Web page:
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After losing a submarine and fifty crew in a battle with a German ship during WWII, a Royal Navy officer gets a second chance in a daring raid with midget subs. Written by
Patrick Dominick <firstname.lastname@example.org>
Location shooting was filmed in Scotland. See more »
Throughout the early portion of the movie the X craft program is referred to as "Top Secret". At this point in time, the British used the term "Most Secret", Top Secret being an American term. See more »
Superficial, Boring and Clichéd from Beginning to End
"Submarine X-1" is just another of several WWII films that rolled out of Oakmont Productions in the late 1960s. Like "Attack on the Iron Coast" and "Mosquito Squadron", this flick lacks innovation, flair and plays like an extended episode of "Black Sheep Squadron". Movies like this were never meant for the big screen. Director Graham had worked almost solely on made-for-TV films up until this point, and it's no surprise that he went back to that medium. His attempt at making a war film is a big disaster.
The rather boring script is written by John C. Champion, who takes the X raid on the German pocket battleship Tirpitz and turns it into what should be a rousing tale of heroism and courage. It's not. Surprised? Lt. Cmdr. Bolton (James Caan, "A Bridge too Far") loses his submarine in the North Atlantic and his men blame him for the ship's destruction and death of 50 crewmen. Well, he's cleared of guilt and re-assigned to train crews of experimental midget submarines - and, what a shock - some of his distrusting former crewmembers wind up in the squad he's too train! I don't know where to start with a film like this. It's not particularly bad. It's just... well... not good. The sets, including some marvelous Scottish scenery and great submarine interiors, look beautiful and Ron Goodwin's music score is rousing as usual, these are the only good things about this movie. James Caan is a great actor; watch "The Godfather" series and try to say he's a poor actor. It's not that he can't act in this movie. He's never given an opportunity to act! He just mumbles occasional, witless dialogue and gives everyone around him strange facial expressions. The supporting cast don't make much of an impact, either. Everyone simply goes through their paces, carries out the mission and in 90 minutes, we've learned nothing about them and can't care less when some of them get killed. Interestingly enough, most of the supporting cast is comprised of English television-actors, which just adds to the "made-for-TV" look and feel of this film.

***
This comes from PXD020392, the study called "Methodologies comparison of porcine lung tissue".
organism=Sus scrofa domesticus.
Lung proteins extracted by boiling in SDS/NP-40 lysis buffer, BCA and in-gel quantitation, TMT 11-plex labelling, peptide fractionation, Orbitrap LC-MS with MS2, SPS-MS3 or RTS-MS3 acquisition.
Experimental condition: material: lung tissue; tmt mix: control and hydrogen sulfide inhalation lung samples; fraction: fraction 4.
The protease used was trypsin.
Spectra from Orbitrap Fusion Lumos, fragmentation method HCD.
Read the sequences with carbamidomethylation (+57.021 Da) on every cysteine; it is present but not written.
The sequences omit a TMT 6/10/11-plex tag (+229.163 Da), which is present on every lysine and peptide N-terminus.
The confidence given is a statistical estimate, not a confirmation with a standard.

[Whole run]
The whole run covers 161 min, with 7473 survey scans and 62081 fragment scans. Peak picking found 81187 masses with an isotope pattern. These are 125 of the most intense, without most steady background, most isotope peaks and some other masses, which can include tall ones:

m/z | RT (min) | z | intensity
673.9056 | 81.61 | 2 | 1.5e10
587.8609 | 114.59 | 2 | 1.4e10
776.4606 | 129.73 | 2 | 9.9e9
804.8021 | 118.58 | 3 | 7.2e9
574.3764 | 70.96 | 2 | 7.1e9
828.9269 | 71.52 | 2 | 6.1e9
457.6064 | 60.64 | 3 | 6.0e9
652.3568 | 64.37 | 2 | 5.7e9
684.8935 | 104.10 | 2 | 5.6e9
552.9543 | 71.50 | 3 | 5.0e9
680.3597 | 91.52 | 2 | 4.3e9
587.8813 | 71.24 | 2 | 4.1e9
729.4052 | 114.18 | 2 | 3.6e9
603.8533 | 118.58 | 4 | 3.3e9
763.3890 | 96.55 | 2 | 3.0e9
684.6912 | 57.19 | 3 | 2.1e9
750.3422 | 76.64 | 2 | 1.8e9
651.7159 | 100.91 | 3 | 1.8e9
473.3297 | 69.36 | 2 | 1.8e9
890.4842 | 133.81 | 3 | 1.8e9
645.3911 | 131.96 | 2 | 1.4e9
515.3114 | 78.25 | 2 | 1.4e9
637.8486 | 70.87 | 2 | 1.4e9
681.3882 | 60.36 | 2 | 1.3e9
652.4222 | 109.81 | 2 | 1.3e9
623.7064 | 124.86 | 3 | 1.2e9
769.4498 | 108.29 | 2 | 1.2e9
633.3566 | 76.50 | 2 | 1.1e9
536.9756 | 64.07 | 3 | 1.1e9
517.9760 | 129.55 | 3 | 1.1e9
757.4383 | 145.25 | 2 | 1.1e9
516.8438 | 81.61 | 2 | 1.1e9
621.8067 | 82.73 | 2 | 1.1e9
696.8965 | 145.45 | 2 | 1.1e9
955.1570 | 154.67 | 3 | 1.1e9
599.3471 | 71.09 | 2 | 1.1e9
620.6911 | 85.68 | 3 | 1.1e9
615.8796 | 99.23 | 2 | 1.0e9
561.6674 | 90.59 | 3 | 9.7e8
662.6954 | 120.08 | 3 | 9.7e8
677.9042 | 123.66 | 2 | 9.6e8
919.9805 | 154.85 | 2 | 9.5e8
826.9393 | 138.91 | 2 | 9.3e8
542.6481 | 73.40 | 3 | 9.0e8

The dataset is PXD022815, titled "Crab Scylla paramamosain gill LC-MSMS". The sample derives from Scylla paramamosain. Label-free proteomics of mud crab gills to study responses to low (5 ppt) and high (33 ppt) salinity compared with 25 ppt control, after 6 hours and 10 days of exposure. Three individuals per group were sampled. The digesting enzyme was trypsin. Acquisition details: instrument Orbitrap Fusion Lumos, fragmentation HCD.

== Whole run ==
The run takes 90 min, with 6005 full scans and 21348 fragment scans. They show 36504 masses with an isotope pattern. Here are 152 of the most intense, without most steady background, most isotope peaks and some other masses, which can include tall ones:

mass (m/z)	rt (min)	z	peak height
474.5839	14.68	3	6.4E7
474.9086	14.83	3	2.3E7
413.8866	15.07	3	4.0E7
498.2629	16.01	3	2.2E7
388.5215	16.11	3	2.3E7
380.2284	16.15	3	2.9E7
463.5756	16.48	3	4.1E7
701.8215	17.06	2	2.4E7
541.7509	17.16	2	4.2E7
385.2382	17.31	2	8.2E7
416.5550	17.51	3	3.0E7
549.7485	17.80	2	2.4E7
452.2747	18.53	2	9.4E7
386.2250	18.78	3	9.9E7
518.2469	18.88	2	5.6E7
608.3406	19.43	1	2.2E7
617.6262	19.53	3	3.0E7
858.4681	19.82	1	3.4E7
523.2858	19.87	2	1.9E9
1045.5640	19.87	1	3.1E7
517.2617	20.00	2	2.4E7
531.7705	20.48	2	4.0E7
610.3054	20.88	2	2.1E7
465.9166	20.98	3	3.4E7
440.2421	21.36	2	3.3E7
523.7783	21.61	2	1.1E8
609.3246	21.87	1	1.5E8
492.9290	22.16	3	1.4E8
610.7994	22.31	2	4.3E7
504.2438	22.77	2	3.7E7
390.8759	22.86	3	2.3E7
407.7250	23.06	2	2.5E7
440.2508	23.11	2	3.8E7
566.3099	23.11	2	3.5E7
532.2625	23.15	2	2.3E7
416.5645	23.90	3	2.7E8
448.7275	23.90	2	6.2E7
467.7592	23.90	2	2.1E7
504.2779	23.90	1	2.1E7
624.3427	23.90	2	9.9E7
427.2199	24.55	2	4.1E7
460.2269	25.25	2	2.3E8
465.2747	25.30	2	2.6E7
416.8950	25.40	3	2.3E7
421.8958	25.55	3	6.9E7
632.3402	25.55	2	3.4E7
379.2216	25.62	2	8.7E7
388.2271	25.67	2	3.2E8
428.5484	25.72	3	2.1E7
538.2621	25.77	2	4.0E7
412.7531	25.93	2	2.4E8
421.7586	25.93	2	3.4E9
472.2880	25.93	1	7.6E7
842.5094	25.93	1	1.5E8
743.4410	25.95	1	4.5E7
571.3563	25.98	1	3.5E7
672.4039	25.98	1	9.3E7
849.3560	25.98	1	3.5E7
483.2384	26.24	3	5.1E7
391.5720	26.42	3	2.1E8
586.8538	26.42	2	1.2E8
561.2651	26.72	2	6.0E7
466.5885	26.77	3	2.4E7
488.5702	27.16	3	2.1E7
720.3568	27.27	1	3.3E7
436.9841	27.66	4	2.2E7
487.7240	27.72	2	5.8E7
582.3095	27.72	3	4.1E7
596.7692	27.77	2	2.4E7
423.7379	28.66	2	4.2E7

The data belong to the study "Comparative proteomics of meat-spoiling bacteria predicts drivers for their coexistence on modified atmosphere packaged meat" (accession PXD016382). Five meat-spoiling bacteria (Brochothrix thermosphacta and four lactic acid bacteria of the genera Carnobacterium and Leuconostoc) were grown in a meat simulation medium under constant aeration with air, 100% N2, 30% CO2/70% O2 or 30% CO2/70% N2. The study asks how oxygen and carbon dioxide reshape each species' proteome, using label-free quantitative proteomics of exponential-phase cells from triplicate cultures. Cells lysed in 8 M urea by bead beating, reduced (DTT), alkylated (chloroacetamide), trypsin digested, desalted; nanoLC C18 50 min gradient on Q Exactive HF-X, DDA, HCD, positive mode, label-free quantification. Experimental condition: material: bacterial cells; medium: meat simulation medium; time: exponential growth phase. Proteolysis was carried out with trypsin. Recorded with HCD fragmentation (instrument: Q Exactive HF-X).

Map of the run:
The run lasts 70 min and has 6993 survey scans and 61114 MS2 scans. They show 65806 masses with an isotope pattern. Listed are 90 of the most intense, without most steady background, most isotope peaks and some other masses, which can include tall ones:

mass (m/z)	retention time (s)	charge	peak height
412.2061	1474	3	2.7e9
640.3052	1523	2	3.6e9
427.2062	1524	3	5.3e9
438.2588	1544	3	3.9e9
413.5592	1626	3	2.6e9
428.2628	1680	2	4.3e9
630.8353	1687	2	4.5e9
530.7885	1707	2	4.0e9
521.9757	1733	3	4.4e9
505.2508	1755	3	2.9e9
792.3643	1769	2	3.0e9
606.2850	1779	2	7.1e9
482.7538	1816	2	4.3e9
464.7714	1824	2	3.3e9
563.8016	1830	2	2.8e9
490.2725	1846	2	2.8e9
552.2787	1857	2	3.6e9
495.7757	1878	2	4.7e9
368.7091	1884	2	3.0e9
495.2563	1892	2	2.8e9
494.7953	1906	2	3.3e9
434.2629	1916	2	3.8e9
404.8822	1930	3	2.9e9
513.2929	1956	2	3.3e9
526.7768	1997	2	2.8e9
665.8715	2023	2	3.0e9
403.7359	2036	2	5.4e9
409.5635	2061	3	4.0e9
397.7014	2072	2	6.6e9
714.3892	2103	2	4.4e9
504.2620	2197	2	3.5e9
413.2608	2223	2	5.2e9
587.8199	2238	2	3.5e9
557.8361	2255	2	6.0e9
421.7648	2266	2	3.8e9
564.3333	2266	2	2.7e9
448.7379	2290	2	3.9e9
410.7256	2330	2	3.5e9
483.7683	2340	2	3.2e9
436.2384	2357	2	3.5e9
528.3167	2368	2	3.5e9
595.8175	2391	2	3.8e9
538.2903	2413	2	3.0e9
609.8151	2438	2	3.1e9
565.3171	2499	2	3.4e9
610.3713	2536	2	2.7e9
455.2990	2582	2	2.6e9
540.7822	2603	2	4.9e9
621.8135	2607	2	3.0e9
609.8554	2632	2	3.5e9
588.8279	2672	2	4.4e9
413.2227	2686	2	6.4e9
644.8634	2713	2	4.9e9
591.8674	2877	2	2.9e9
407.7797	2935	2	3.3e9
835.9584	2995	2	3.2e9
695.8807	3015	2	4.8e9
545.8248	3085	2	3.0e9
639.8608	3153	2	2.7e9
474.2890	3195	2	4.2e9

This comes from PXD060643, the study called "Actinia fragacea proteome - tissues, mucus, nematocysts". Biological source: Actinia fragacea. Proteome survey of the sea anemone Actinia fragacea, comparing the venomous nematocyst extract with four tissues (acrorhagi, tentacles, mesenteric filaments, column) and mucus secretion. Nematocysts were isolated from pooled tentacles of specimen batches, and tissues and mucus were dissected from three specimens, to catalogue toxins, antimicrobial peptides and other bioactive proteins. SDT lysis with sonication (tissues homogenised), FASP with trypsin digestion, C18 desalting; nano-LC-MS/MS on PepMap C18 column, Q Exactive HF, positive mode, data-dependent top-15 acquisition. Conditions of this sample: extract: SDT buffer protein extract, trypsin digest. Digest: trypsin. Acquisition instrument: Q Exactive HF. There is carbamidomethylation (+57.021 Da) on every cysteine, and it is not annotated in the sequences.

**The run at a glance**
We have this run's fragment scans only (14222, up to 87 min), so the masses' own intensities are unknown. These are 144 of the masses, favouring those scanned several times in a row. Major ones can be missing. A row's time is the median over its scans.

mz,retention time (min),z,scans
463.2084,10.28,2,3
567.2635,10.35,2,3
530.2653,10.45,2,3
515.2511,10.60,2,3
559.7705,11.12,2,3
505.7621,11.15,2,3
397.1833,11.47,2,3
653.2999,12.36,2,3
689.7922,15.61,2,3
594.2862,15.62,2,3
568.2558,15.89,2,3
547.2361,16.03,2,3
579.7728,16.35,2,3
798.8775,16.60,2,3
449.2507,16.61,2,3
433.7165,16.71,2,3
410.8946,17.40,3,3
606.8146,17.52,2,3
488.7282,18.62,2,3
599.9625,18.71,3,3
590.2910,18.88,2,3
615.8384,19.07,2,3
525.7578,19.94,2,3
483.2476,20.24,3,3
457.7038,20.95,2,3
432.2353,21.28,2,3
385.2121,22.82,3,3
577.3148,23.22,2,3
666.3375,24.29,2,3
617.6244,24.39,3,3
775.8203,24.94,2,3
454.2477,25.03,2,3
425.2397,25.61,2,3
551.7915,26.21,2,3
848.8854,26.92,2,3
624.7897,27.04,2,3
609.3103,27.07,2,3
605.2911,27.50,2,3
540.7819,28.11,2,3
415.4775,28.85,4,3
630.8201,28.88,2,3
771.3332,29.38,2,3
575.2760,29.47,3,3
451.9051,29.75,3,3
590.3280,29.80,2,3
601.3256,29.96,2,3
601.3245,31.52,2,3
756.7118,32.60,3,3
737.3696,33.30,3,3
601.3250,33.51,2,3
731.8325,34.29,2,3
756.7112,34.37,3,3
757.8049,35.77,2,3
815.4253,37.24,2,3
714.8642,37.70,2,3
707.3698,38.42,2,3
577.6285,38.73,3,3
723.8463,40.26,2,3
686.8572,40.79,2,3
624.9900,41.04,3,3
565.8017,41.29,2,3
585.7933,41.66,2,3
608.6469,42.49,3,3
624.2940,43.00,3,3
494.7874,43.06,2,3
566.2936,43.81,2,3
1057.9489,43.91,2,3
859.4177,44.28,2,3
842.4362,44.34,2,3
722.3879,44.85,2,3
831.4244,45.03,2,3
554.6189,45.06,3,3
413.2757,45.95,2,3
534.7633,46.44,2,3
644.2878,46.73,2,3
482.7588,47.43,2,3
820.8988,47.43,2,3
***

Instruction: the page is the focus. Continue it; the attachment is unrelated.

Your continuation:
It's also important to note that everything about this movie is a pure cliché.. Bolton's character and those around him are built around our expectations based on other war films like "The Devil's Brigade". Bolton is simply a stereotype, and not even a two-dimensional one at that. The German characters range from stupid to stupider, from the parachutists that attack the secret submarine base and talk with terrible accents, to the Navy officers who question prisoners and yell a lot but never appear particularly menacing. They waste their time with interrogations about a surviving submarine, rather than doing something practical such as sending one of dozens of E-Boats out to search for the sneaky enemy vessel! This film couldn't get anymore clichéd if it tried; all it lacks is a sappy love interest. Interestingly enough, there is one blond bombshell but she only gets once scene and then is forgotten rather abruptly. The nuts and bolts of a good film are all present, but never developed.
The special effects are pretty poor, as is the case with every other Oakmont Production to emerge in its understandably short existence. The underwater photography is fantastic, but every time Graham takes his camera above the water, viewers are treated to shots of obvious toy ships being blown to pieces. The miniatures look like they came out of a Japanese monster movie not a war movie! The camera-work in the talky scenes is unoriginal and flat and the film just looks boring.
When watching a movie like this, one has to take into account the time period in which it was made. "Submarine X-1" and every other film of its kind belonged on the small screen or, better yet, on the big screen as propaganda films during 1943 or 1944. As a late-60s "action" piece, this one ultimately fails despite some obviously good intentions.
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